My recommendation is that you go to your supervisor, thank him for working with you, and ask what he/she recommends for you to improve your performance in the future. The one thing I would have expected your supervisor to do that you don't mention is give you specific examples of things you did that caused him to write his comments. I recommend asking him/her for some.

Don't forget, this internship is about learning how the work world operates. You have the opportunity to learn some valuable lessons if you choose. Don't throw it away.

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    "Consider who is more likely to be right - a first time intern or an experienced worker." - IMHO, that's a bad advice. If someone tells me the way they do it is right because they have more "experience", I do even more disagree with them. If they can't tell you in a few sentences why they do something like they do it, they probably do not know themself if it is right that way or not. – Uooo Jul 23 '13 at 5:42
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    @w4rumy Yet, this advice is very healthy. It is always healthy to (self) reflect. Considering something does not equal reaching a predefined conclusion! – sehe Jul 23 '13 at 7:07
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    Comments like this about experience bother me: If they can't tell you in a few sentences why they do something like they do it, they probably do not know themself if it is right that way or not. This is patently false. So much of the tacit knowledge that comes with experience involves navigating the grey areas in an environment, and making a judgment call on how best to accomplish it. That cannot be explained in a few words, as it is a skill that takes years to develop. Sorry, experience will always be relevant. – jmac Jul 23 '13 at 23:33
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    @ErikReppen When did "average" with a contract renewal become a "lousy review"? – DJClayworth Jul 24 '13 at 2:17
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    @ErikReppen You seem to be taking the view that ANY negatives in your review make it 'lousy'. How do you expect someone to communicate to you areas where you could improve? I could say that approach would make you difficult to work with, but that would be 'lousy'. – DJClayworth Jul 25 '13 at 15:15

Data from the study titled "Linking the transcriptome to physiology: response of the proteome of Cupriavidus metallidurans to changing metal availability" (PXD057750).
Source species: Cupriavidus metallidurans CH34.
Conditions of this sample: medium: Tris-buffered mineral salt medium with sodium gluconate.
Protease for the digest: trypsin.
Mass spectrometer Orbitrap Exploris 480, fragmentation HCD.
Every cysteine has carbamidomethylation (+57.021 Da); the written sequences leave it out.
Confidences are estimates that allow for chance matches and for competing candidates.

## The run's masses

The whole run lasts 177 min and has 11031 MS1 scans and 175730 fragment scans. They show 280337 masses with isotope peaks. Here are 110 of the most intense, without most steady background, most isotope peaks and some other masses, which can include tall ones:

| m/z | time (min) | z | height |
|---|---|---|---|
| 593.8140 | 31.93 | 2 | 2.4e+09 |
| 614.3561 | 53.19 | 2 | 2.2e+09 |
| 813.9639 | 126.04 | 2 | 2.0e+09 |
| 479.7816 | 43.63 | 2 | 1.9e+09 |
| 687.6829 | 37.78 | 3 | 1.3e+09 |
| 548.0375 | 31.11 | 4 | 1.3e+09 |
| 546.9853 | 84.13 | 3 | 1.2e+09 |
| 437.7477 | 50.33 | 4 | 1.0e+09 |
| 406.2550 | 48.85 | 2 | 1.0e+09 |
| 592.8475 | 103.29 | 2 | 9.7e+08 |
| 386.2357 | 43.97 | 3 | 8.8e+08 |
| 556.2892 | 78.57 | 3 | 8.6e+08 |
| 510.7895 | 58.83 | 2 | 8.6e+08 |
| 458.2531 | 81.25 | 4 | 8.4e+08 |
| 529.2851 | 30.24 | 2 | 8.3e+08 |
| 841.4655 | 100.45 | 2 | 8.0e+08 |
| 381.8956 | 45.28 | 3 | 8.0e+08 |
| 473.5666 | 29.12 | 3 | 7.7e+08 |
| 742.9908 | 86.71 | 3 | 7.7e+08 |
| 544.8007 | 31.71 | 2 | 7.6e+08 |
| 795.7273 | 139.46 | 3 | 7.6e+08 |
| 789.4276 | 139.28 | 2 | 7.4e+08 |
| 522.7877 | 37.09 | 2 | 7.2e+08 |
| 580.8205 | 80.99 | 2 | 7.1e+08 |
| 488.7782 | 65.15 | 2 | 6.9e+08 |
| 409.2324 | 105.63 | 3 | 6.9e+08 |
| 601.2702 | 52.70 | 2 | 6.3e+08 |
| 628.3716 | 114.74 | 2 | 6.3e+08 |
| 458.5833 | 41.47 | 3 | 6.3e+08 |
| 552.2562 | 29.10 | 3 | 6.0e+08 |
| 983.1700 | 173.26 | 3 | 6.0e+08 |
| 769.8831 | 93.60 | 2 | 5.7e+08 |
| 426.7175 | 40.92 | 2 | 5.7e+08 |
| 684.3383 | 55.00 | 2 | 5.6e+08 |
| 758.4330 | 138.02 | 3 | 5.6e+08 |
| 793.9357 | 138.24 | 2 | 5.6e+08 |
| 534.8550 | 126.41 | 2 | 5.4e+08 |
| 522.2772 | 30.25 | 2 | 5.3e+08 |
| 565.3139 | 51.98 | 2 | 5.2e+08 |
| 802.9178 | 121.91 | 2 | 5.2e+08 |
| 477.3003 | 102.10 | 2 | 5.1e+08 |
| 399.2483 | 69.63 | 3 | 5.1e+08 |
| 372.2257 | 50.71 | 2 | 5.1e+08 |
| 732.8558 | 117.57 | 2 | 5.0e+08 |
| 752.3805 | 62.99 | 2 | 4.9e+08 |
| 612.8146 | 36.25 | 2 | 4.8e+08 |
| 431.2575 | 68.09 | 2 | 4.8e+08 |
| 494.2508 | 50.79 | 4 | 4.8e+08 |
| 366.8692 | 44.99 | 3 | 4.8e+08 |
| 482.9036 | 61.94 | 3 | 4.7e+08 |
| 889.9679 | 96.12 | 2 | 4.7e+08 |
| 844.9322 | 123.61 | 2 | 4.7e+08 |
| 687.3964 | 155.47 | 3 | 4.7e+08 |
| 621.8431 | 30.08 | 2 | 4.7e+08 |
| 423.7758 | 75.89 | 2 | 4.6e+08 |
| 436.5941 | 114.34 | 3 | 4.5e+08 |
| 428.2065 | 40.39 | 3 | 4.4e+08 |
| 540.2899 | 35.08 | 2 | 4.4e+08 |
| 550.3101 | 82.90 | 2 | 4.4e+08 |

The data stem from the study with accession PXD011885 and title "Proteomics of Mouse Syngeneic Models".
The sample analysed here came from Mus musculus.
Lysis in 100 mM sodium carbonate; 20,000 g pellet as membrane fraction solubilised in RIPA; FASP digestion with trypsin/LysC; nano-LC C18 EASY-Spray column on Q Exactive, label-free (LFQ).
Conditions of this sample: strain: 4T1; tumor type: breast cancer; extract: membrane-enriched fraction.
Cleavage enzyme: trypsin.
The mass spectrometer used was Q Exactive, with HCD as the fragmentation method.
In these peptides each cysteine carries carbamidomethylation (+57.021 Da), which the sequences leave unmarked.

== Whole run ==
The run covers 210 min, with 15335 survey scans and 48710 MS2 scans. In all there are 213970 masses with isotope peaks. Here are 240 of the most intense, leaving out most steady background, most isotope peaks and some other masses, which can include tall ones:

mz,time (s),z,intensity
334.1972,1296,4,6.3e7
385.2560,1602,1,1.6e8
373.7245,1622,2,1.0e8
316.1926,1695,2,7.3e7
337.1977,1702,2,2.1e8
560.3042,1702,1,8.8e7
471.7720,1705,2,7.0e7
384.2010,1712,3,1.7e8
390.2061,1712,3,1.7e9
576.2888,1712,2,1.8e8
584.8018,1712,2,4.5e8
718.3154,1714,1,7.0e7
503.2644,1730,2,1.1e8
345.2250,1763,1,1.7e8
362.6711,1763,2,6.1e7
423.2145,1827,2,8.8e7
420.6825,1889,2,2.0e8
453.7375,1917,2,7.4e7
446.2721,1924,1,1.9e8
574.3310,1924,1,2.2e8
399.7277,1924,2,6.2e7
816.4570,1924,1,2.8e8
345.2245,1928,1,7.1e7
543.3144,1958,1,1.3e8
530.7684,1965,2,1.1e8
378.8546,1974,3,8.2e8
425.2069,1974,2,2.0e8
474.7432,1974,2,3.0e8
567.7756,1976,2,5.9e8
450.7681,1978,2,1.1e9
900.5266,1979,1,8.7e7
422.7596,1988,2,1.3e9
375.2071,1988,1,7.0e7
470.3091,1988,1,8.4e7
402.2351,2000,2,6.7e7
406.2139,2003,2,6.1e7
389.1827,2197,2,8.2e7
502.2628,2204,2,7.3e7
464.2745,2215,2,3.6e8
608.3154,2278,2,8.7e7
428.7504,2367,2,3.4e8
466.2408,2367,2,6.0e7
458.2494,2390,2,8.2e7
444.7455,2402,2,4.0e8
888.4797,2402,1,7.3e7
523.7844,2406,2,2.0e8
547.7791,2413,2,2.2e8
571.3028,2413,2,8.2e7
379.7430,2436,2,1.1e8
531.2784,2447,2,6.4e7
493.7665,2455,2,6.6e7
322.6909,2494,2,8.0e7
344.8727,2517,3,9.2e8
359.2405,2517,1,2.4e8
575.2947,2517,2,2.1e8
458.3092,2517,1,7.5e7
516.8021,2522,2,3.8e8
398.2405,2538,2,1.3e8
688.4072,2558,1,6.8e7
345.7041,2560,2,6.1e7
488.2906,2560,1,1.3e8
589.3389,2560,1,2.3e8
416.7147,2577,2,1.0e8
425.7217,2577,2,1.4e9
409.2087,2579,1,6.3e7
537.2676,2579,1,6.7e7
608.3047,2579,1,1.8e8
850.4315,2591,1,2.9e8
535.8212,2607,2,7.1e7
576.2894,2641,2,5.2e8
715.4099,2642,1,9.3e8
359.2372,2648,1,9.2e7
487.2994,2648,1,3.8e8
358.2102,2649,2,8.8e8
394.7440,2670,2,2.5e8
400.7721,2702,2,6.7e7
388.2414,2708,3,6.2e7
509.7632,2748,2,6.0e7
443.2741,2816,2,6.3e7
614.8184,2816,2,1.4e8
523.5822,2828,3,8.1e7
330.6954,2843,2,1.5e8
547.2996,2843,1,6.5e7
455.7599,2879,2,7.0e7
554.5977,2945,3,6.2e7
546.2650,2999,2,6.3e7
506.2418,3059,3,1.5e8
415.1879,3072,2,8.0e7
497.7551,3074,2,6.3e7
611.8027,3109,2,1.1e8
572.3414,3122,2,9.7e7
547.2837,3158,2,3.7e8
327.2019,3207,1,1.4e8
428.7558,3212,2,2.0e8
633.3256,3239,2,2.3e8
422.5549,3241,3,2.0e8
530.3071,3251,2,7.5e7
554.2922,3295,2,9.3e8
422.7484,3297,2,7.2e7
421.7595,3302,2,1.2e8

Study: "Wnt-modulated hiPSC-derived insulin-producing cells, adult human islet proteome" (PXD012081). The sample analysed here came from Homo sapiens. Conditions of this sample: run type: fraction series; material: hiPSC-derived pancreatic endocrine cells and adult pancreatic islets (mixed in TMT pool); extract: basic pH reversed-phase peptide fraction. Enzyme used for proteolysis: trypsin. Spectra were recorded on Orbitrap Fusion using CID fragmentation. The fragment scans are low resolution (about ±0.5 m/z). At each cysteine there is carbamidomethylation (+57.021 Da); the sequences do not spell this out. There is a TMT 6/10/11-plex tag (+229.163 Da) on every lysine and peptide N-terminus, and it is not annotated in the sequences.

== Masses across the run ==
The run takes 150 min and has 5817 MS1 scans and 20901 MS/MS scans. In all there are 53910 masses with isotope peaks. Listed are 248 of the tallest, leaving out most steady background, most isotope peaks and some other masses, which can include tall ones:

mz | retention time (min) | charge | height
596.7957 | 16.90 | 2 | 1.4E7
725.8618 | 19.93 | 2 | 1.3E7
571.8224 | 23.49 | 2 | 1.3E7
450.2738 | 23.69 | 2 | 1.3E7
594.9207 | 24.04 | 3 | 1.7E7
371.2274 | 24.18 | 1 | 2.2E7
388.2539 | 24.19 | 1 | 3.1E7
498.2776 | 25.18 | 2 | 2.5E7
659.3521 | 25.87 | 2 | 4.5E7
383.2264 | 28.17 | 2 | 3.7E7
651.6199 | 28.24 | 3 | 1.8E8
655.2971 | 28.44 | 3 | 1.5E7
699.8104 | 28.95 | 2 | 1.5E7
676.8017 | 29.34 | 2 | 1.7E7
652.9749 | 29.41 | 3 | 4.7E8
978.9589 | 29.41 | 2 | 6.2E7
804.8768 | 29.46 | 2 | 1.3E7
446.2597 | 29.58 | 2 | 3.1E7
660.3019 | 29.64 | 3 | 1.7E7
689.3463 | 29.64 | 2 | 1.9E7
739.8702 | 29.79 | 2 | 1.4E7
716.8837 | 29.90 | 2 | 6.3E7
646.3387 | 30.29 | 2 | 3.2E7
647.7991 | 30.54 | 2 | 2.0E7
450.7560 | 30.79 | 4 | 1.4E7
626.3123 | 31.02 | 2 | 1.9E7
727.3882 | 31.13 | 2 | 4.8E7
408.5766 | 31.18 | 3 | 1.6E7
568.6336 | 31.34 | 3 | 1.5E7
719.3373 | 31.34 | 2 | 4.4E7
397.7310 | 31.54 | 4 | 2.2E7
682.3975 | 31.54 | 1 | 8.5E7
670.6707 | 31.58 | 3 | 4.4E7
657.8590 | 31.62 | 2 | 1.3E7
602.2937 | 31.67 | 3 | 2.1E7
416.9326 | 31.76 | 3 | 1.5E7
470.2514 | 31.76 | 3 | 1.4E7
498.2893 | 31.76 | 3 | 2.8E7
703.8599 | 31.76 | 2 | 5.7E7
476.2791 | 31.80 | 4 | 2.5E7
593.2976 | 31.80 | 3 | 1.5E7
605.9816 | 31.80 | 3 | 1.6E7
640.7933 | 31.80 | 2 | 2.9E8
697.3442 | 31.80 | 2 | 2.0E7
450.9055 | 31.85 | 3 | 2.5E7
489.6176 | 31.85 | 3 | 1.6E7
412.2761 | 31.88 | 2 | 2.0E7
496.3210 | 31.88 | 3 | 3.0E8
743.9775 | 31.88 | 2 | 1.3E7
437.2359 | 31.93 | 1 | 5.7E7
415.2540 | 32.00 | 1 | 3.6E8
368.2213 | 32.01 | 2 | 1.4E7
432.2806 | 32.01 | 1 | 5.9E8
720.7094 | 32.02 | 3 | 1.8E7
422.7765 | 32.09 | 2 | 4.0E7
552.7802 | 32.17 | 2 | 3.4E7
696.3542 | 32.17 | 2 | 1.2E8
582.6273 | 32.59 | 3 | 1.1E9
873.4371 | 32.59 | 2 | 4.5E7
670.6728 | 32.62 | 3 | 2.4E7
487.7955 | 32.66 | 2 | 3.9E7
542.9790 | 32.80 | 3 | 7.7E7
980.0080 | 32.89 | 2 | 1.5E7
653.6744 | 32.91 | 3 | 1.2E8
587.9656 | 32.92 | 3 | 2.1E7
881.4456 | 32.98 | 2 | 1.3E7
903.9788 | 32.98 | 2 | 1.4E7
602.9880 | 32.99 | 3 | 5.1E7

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Sounds like you're working with a jerk. I've been developing software for 40 years, and I Google stuff all the time - including in particular Stack Overflow. If one can get an answer easily, why struggle? We're here to get stuff done, not burn up hours.

'Late' by one day? Some of my deliverables were 'late' by 18 months. Sounds like your project lead is the one that needs a performance review.

If your project lead is judgmental, the best thing to do is chart your own course and stay out of his way. Make sure the other people you're working with are up to speed on your accomplishments. In general, if he is also a new hire, he is also subject to review. Imagine him telling his manager that you're not doing original work because you spend all your time looking up solutions on the Internet. Most managers don't care how you get it done, just get it done and make sure it works. His manager is going to be wondering what he's doing with his day, not what you're doing with yours.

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    "If your project lead is judgmental" is where the irony peaked – sehe Jul 23 '13 at 6:57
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    I disagree with the mentality of 'I do things late so it's fine for others to do things late' I also fail to see how you jumped from 'I am 18 months late, so someone else needs a performance review for expecting things on time' – Rhys Jul 23 '13 at 10:01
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    @MeredithPoor If you were 18 months late with a project I managed, and hadn't done anything to warn me in advance that you were going to be late, you'd have been fired. – DJClayworth Jul 23 '13 at 13:06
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    @DJClayworth - The reason my projects are 'late' is because they involve heavy amounts of reverse engineering, and the client is hoping it can be done by some externally set regulatory deadline. Sort of like - it took 8 years from Kennedy's speech to landing a man on the moon, Obamacare involves 10 times the effort and we're supposed to have it working in 2 years. Good luck with that. At any rate, I keep my clients appraised of progress week to week. – Meredith Poor Jul 23 '13 at 15:05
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    There is a difference between an actual real world project deadline and a project that an intern works on. The intern has limited time to complete a project, if they are late, and its clear the author didn't warn those involved in the review process his project would be late. There is no excuse for being late as an intern, the deadline was known, if the deadline needed to be adjust it should have been adjusted as any real world deadline would be moved. – Donald Jul 24 '13 at 12:38